Prof. Bareinboim Named IEEE AI's 10 to Watch

2-22-2016
Writer(s): Jesica E. Hollinger

Assistant Professor Elias Bareinboim, one of the CS Department’s most recent hires, was recently named one of AI’s 10 to Watch – a biennial list of young stars in the fieldElias Bareinboim compiled by the Institute of Electrical and Electronics Engineers (IEEE).

Bareinboim joined the department in Fall 2015 with an appointment in CS and a courtesy appointment in Statistics. He conducted his graduate studies under the Turing Award winner Judea Pearl. Bareinboim’s research focuses on causal inference and their applications to data-driven fields, including the health, behavioral, and social sciences. This is a rapidly evolving field that lies on the boundary between computer science, statistics, and the empirical sciences.

“One important application of the theory is policy evaluation — each time the government is considering to deploy a new program, its causal impact must first be assessed. If we do not have the tools to conduct this type of assessment, we end up with claims that are disproven when the program is in fact implemented, millions of dollars are spent and people may have been hurt," Bareinboim said. “The need for evaluating causal effects is pervasive in many facets of our society. For example, it may appear in genetics when evaluating the effect of a gene on a certain phenotype, in medicine when considering the effects of a new drug, or in business, when assessing the effect of a new advertisement campaign. The list goes on.”

One of the main focuses of Bareinboim’s research is the problem of policy evaluation in ‘big data’ scenarios, which he notes, is different than in traditional settings and comes with its own opportunities and challenges. “It is challenging because data are coming from all over the place, and the sources are almost invariably heterogeneous – each dataset entails a different type of bias, it may be confounding, selection, or many others. The opportunity comes from the fact that from any single dataset we may not be able to figure out certain causal relations, but after accounting for commonalities and differences, they beautifully emerge from a combination of several datasets.”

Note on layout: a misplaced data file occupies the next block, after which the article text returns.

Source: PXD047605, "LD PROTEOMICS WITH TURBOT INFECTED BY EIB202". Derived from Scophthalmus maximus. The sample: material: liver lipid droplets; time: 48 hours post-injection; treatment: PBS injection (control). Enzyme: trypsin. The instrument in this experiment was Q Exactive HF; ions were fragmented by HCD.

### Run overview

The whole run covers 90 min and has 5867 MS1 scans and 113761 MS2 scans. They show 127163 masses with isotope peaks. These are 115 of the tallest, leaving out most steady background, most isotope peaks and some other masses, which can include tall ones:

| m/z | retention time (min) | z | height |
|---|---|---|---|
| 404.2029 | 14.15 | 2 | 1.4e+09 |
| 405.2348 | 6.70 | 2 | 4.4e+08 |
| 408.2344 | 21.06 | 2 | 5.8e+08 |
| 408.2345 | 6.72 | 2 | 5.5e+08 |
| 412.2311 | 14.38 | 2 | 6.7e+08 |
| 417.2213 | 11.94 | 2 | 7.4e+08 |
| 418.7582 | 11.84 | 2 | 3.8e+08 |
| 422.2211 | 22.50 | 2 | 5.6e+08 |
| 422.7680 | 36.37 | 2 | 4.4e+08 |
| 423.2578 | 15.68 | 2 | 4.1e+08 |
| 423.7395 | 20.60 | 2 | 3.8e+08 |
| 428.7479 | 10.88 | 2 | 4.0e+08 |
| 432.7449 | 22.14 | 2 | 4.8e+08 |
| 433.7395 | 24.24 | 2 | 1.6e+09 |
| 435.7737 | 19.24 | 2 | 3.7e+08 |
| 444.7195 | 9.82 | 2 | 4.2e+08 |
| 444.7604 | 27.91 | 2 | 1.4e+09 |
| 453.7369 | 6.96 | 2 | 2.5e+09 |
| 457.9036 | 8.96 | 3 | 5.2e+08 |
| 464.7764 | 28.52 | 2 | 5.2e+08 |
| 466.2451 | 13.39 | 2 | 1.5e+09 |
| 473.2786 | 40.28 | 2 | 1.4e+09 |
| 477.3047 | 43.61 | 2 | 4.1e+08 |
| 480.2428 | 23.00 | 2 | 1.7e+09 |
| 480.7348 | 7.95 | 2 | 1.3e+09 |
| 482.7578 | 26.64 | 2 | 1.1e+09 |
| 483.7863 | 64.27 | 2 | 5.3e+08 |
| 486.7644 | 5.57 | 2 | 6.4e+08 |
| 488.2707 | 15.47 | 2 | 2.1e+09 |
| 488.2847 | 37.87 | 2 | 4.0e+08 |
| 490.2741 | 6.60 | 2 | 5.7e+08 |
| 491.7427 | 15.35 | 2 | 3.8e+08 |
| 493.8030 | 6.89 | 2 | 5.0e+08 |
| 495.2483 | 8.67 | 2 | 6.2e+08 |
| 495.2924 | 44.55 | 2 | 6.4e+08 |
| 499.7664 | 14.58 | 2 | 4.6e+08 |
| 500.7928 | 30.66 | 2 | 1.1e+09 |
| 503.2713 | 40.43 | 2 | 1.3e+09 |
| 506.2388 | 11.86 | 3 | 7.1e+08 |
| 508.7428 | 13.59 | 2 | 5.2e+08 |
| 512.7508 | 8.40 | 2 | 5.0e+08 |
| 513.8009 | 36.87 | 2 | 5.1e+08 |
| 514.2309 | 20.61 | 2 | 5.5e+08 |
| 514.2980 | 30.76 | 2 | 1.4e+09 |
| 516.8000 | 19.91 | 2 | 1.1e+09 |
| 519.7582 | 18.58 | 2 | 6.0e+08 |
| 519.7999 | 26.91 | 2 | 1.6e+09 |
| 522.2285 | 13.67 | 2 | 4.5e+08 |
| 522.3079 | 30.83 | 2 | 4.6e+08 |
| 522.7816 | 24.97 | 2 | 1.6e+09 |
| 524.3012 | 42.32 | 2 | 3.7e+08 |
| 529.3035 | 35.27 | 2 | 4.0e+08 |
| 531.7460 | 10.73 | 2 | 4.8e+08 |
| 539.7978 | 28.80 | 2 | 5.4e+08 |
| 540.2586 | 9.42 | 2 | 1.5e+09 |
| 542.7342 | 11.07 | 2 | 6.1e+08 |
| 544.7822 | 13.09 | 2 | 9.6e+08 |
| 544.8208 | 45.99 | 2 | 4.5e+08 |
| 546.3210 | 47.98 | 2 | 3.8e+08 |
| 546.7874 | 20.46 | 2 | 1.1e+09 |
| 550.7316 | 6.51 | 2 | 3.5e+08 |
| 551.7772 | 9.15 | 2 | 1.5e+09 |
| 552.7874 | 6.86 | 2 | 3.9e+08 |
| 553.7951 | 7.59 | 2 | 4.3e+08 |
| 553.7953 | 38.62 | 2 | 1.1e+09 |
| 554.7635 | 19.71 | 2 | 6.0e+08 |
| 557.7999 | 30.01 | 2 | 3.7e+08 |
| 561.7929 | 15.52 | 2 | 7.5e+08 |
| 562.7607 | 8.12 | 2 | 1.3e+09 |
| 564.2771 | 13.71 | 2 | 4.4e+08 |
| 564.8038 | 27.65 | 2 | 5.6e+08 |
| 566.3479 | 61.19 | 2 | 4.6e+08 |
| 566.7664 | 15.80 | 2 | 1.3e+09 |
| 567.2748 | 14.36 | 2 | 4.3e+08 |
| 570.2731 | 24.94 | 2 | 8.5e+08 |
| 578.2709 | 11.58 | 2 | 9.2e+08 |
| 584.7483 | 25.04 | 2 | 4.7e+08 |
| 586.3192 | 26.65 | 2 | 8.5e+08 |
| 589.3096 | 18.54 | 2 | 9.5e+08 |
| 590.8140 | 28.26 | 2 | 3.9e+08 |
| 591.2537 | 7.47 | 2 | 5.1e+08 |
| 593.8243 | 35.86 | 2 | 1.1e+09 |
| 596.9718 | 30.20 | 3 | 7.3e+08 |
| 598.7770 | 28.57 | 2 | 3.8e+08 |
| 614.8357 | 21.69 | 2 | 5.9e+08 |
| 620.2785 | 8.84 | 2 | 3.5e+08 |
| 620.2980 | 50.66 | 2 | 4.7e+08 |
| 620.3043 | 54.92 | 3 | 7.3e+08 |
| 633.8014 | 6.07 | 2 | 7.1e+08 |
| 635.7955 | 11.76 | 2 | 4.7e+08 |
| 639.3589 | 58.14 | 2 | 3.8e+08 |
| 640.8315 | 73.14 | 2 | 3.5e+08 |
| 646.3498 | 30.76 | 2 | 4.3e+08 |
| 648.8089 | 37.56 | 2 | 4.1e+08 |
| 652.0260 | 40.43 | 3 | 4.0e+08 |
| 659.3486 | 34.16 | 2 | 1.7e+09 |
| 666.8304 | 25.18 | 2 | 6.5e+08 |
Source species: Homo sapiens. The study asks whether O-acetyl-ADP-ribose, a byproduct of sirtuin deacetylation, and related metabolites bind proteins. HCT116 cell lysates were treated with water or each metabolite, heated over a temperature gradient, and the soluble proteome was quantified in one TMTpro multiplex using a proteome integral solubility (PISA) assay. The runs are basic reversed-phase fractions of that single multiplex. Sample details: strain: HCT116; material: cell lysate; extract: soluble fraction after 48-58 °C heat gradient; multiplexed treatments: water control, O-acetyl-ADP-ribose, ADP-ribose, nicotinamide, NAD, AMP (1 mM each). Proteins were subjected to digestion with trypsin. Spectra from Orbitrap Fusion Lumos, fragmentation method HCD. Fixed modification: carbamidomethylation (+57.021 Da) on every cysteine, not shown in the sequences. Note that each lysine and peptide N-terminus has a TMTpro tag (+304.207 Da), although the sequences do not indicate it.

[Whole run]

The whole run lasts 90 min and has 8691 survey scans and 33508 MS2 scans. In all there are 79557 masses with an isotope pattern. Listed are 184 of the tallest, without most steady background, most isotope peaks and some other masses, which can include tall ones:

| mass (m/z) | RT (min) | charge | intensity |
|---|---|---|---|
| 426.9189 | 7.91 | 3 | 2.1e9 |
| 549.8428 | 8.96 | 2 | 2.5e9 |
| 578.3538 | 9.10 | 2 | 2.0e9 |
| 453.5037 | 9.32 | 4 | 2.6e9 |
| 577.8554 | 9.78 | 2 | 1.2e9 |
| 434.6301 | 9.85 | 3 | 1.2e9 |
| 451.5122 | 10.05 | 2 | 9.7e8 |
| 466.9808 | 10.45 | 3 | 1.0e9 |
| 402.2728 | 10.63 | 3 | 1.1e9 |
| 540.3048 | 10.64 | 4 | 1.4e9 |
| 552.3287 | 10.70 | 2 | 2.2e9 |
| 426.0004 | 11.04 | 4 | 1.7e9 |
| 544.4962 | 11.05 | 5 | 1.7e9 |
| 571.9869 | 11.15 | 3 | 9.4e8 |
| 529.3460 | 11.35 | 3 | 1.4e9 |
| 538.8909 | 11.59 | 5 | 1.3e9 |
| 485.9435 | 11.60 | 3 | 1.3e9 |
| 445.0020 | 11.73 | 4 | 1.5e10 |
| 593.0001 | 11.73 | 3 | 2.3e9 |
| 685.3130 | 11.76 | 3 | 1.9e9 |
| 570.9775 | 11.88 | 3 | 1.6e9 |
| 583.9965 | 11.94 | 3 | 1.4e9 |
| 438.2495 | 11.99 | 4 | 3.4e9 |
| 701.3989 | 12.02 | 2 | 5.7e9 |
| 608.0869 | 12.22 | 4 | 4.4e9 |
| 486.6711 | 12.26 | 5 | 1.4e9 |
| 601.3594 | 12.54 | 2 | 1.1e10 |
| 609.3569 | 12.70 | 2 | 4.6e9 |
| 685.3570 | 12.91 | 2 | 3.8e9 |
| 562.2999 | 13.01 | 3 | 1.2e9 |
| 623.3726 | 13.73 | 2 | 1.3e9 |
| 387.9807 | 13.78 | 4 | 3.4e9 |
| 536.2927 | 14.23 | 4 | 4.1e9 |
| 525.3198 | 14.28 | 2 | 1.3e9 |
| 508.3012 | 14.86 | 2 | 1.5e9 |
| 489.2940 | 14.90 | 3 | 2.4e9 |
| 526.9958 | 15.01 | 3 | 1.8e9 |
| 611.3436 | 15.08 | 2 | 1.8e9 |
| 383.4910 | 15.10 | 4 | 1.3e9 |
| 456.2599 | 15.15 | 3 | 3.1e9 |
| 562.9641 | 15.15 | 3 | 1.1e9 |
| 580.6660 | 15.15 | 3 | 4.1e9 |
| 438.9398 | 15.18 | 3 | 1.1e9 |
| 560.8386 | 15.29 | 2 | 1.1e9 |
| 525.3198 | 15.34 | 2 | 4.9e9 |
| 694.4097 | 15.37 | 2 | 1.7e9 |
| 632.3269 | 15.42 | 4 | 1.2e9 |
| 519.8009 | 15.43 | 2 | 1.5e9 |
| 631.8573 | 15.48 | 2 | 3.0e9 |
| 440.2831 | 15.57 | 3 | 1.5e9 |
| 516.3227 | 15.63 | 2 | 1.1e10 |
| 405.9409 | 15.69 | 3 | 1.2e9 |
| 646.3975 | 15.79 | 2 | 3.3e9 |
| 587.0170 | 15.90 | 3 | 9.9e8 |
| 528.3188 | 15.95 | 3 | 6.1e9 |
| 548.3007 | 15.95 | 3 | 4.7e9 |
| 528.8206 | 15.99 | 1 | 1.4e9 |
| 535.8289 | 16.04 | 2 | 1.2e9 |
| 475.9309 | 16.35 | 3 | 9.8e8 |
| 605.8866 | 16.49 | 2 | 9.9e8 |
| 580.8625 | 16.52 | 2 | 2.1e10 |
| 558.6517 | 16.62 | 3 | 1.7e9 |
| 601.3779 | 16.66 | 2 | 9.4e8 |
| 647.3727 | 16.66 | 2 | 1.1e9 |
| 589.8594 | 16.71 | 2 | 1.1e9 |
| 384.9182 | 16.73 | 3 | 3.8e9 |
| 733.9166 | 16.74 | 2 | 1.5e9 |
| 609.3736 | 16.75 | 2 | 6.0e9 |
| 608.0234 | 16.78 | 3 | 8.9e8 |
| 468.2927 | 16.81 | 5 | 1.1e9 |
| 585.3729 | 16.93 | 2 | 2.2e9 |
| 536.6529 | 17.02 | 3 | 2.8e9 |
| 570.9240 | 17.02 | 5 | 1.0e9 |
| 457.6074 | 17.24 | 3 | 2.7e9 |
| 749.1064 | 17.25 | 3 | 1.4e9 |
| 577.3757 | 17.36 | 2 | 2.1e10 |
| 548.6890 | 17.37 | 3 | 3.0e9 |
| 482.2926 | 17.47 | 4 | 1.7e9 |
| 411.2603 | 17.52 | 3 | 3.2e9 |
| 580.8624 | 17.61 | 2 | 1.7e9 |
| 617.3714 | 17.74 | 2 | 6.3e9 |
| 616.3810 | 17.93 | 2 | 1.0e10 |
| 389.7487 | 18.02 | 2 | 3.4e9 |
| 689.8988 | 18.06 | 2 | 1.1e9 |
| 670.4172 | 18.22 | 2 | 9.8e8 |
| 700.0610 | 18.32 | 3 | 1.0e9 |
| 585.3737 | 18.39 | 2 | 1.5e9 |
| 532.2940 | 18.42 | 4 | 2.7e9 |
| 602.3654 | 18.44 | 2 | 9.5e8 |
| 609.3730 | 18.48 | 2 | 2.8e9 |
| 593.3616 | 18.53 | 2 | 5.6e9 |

Prof. Bareinboim’s work is credited with being the first to formalize and systematize the data-fusion problem, bringing to light the principles and mechanics that license the combination of datasets collected from disparate studies conducted under different experimental conditions and from heterogeneous populations. “After formalizing the mathematics behind data-fusion, we can now play scientists and combine our dataset in a principled way. We can go on and play computer scientists and design algorithms to streamline and automate the process of scientific discovery,” he explained.

Dr. Pearl spoke about Bareinboim’s research, “The data-fusion challenge, decorated with titles such as "external validity" or "meta-analysis," is one of those perennial, blue sky problems that I never thought would be solved in our generation. I was surprised every time Elias came back with another piece of the puzzle solved and, now that he obtained a complete and general solution, scientists are much better equipped to tackle causal inference challenges than at any time in the past.” He went on to say,  “Anyone who has multiple heterogeneous datasets and wants to make a causal claim using these data must first understand Elias’s solution.”

Prof. Bareinboim’s other recognitions include the 2014 AAAI Outstanding Paper Award, the Dan David Prize Scholarship, the Yahoo! Key Scientific Challenges Award, and the UCLA's Edward K. Rice Outstanding Doctoral Student Award. 

To learn more about Bareinboim's research, visit his webpage (www.cs.purdue.edu/~eb/).